5 Under-The-Radar Albums You Might Have Missed From Los Angeles Artists In May


This month saw releases by a Wavves side project, young psych-rockers and an up-and-coming primal pop voice.

High Functioning Flesh - Definite Structures

This EBM (electronic body music) duo doesn’t stray far from the genre—industrial dance beats that boast analog warmth, melodic synth lines jutting against vocals that sound sanded raw—but they don’t have to. Definite Structures gets everything right, from the layers of faded synthesizers backing the bubbling foreground of “Hunger Cries,” to the duo’s barked, creepy lyrics about trembling in your sleep (“Afterbirth”), which offer a dim counterpoint to their catchy synth-pop background. Fans of early Ministry or groups like Nitzer Ebb and Cabaret Voltaire might have a favorite new band on their hands. Catch them at divey local venues like the Complex or Non Plus Ultra for the full effect. And check out their rad early-MTV style video for "Hunger Cries" below:

Talk in Tongues - Alone With a Friend

The term psych-pop gets thrown around a lot these days when describing L.A. bands, when what we really mean is electro-pop. Not so with Talk in Tongues, whose Alone With a Friend does psychedelia proud with its searing guitar solos and ’60s-inspired melodies. Falling somewhere between shoegazers like Ride and modern acts like Tame Impala, the fourpiece strike the perfect balance between crafting memorable tunes and letting themselves get lost in the jams on songs like “While Everyone Was Waiting.” Make contact with the "Still Don't Seem to Care" video below:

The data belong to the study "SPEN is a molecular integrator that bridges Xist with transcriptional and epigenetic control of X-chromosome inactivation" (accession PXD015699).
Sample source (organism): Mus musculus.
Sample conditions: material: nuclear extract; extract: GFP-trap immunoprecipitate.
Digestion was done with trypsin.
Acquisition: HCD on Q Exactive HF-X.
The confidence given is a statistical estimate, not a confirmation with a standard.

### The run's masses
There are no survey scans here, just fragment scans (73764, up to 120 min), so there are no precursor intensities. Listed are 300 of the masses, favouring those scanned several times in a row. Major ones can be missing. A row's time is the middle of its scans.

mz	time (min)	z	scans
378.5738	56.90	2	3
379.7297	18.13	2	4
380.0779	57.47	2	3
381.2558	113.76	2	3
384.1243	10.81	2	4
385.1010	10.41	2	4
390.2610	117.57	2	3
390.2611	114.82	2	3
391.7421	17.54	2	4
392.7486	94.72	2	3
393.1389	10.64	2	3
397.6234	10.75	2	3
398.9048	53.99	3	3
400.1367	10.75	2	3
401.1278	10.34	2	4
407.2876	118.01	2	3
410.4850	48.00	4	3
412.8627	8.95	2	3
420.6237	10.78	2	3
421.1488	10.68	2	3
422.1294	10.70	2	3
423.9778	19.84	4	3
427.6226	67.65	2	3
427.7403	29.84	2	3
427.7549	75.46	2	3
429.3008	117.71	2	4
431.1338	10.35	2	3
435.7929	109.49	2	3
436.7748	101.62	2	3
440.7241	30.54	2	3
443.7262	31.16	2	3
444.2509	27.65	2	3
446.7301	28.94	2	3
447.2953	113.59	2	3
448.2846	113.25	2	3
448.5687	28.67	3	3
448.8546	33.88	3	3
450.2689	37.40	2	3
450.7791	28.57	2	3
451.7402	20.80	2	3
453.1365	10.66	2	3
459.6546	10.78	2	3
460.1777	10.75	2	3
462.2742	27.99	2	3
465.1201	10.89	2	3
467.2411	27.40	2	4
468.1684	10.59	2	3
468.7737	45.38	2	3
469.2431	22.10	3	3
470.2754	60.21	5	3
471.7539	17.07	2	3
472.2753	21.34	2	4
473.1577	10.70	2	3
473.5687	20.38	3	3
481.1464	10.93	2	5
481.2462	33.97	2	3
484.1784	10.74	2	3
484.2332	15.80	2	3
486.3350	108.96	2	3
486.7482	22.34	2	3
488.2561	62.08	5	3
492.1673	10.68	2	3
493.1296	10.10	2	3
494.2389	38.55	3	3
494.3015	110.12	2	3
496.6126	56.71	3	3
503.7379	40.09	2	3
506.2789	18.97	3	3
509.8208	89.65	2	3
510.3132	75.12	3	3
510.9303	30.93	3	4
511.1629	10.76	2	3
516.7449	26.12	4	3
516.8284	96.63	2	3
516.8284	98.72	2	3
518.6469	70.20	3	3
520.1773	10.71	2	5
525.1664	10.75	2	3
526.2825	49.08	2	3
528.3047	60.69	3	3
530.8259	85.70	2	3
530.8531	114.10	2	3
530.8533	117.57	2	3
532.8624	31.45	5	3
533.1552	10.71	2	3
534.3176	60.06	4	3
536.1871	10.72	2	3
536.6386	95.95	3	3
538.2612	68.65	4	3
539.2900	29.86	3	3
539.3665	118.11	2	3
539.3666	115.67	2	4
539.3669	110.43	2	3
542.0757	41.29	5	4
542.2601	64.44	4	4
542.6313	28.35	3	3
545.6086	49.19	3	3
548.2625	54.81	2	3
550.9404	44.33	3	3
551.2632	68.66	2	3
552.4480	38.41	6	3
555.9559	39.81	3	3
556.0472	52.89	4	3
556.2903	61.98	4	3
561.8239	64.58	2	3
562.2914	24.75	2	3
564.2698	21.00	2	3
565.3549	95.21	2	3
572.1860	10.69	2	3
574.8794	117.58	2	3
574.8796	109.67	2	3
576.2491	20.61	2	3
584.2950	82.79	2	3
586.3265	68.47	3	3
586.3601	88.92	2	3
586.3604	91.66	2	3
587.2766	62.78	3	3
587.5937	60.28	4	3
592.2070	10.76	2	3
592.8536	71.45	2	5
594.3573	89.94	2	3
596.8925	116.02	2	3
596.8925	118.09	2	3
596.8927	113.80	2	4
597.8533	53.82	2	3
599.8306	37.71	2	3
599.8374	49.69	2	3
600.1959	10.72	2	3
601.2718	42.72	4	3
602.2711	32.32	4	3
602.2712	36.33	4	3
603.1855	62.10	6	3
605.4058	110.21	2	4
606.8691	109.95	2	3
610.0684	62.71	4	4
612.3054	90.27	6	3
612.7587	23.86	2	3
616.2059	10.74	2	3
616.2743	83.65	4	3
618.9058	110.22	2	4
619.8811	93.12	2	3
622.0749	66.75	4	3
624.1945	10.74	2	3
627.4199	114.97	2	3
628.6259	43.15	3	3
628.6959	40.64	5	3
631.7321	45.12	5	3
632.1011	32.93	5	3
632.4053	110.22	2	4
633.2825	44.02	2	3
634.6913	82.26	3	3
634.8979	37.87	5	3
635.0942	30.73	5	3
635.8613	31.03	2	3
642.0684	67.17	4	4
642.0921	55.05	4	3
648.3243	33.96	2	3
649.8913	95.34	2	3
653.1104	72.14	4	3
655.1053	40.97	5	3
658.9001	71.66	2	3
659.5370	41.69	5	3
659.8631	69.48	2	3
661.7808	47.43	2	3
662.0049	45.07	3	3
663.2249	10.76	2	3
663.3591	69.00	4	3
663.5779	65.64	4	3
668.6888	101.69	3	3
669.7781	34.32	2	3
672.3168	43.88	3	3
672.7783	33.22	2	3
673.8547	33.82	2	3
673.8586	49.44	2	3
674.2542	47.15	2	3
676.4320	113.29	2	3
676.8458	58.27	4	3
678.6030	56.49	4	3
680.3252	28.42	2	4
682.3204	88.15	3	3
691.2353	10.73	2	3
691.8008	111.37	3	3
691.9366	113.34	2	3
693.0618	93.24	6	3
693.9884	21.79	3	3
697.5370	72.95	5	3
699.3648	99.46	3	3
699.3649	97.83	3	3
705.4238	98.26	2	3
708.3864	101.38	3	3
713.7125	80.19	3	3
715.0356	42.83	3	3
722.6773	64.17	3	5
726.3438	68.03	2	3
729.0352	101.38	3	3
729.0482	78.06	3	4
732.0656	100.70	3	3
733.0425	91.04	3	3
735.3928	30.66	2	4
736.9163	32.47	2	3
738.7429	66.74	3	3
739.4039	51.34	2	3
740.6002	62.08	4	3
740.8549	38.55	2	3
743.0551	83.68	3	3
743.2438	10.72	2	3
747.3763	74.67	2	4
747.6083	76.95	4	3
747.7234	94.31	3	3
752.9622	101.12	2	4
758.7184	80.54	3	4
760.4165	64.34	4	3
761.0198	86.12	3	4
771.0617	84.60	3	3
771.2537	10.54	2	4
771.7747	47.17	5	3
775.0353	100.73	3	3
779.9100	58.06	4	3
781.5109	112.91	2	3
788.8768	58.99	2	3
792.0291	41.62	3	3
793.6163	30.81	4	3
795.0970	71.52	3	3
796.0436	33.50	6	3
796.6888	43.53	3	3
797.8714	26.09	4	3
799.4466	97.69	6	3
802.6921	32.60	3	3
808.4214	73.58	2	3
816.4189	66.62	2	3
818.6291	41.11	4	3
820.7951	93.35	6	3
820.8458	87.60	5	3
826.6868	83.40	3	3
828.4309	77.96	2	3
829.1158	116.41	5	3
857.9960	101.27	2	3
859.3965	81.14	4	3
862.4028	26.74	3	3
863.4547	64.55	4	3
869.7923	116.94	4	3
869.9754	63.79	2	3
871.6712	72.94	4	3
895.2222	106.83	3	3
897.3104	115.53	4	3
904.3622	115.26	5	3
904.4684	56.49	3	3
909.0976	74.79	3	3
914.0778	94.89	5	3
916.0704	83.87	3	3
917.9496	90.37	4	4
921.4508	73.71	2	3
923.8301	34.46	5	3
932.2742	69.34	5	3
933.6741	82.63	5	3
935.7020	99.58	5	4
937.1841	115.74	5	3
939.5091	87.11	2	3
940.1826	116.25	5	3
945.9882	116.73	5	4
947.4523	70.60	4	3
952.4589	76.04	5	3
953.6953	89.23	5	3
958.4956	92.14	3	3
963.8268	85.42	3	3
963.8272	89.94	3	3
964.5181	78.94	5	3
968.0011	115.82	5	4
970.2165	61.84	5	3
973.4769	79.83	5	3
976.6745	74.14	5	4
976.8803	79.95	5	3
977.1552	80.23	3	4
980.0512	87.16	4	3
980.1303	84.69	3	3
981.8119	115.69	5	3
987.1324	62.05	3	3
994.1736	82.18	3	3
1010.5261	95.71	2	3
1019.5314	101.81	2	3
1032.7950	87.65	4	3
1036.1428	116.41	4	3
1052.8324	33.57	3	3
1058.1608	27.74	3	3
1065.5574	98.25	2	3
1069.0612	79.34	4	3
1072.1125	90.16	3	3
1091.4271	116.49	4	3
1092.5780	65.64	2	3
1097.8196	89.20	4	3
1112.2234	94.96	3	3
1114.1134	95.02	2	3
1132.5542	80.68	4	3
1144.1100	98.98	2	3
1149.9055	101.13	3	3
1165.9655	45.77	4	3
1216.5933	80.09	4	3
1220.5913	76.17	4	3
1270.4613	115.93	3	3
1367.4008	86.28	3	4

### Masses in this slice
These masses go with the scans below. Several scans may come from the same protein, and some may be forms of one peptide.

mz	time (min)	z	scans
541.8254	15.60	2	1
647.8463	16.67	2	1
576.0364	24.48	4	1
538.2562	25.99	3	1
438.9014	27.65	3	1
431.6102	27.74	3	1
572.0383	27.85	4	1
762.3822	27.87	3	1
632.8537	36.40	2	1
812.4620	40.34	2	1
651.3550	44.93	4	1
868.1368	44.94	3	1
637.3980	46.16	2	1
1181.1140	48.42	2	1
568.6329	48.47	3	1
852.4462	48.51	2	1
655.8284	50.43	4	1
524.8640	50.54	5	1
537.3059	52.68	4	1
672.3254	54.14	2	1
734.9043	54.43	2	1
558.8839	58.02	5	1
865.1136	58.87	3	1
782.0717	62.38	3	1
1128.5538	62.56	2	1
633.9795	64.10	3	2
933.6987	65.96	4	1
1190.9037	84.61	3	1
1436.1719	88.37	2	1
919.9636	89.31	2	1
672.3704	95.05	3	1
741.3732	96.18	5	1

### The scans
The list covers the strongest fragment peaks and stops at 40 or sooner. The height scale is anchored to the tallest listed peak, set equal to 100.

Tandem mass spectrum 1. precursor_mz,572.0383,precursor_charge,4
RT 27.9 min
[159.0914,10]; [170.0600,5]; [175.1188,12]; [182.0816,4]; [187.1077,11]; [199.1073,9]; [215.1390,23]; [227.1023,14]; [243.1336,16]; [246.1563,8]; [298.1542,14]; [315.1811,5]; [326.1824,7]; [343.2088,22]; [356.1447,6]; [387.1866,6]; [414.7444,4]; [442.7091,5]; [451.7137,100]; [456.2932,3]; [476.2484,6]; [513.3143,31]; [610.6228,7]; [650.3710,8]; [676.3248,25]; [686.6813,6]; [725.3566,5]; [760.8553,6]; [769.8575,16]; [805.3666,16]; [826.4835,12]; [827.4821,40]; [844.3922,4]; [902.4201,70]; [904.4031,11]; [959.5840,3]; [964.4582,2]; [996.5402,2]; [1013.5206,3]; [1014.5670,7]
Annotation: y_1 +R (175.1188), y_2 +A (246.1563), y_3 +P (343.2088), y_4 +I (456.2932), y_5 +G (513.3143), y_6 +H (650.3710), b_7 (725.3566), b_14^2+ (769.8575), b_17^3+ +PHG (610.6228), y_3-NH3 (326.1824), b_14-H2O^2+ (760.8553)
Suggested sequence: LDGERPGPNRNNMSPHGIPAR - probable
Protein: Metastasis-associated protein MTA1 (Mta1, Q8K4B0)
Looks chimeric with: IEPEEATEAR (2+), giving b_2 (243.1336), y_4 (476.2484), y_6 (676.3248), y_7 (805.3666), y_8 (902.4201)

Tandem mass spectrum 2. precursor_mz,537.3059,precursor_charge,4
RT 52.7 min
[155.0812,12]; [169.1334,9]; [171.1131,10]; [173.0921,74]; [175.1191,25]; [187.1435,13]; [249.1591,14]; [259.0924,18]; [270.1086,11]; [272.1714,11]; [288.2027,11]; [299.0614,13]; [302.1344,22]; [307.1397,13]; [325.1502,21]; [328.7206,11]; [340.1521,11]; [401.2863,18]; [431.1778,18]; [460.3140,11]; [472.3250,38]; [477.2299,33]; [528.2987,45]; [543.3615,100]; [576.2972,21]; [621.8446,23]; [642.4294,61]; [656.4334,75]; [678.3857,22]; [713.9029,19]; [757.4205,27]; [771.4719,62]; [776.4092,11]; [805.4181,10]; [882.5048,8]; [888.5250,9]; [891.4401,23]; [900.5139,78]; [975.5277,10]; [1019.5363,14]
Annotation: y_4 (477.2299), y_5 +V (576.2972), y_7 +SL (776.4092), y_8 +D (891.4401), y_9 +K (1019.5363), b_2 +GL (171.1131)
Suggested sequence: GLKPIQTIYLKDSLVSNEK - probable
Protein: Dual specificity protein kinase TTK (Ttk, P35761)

Froth - Bleak

One of the best bands in L.A. right now, Froth have a way of making the familiar sound new again, taking the dreamy noise-rock pioneered by such bands as My Bloody Valentine, Spacemen 3 and The Jesus & Mary Chain and scuffing it up and stripping it down for maximum impact. Whether they’re dishing out razorwire-wrapped earworms like “Postcard Radio” or delivering grandiose noise ballads “Nothing Baby, ” Froth’s effusive rock ‘n’ roll on Bleak is anything but. Check out the video for "Postcard Radio" for some nice shots of Downtown and Echo Park:

Spirit Club - Spirit Club

Nathan Williams of Wavves has taken a break from his better-known band for a couple of side projects with his brother, Joel—first was his electro/hip-hop-inspired project Sweet Valley, and now the Williams brothers unveil Spirit Club. Along with Jeans Wilder’s Andrew Caddick, the trio make sweetly warped ’50s ballads with Beach Boys harmonies (“All the Time”), sad, stripped-down surf-rock (“Bless This Mess”) and dreamy, defiantly lo-fi instrumentals (“Ripped”). Without the weight of Wavves’ success, Nathan Williams and his collaborators sound freer to experiment and do whatever the hell they want. It’s a mixed bag, but Williams’ music is never short on catchy melodies, and Spirit Club has some of the most interesting music he’s made since Wavves’ early days. Watch the video for the melancholy "Duster" below:

Du Blonde - Welcome Back to Milk

For her second album, Beth Jeans Houghton unveils a new stage name and strips her music down to the bare essentials and comes up with an album of beautifully elemental pop-rock. Like a more pop-oriented PJ Harvey or Fiona Apple, the Newcastle-born sometimes-Californian is as apt to unleash her husky belt over rumbling rock ‘n’ roll (“Black Flag”) as she is to take it to a Bowie-inspired power-ballad (“Hunter”). An easy highlight comes when she pairs with another singer with a formidable voice—Future Islands’ Samuel T. Herring, on the manic “Mind Is on My Mind,” which sees Houghton going from a rap to a raspy drawl while Herring speak-sings and growls with his usual gravitas. It’s a wildly varied listen, but Welcome Back to Milk delivers for those who like their independently minded pop without a ounce of inhibition. Take a trip to Joshua Tree Du Blonde in the "Black Flag" video: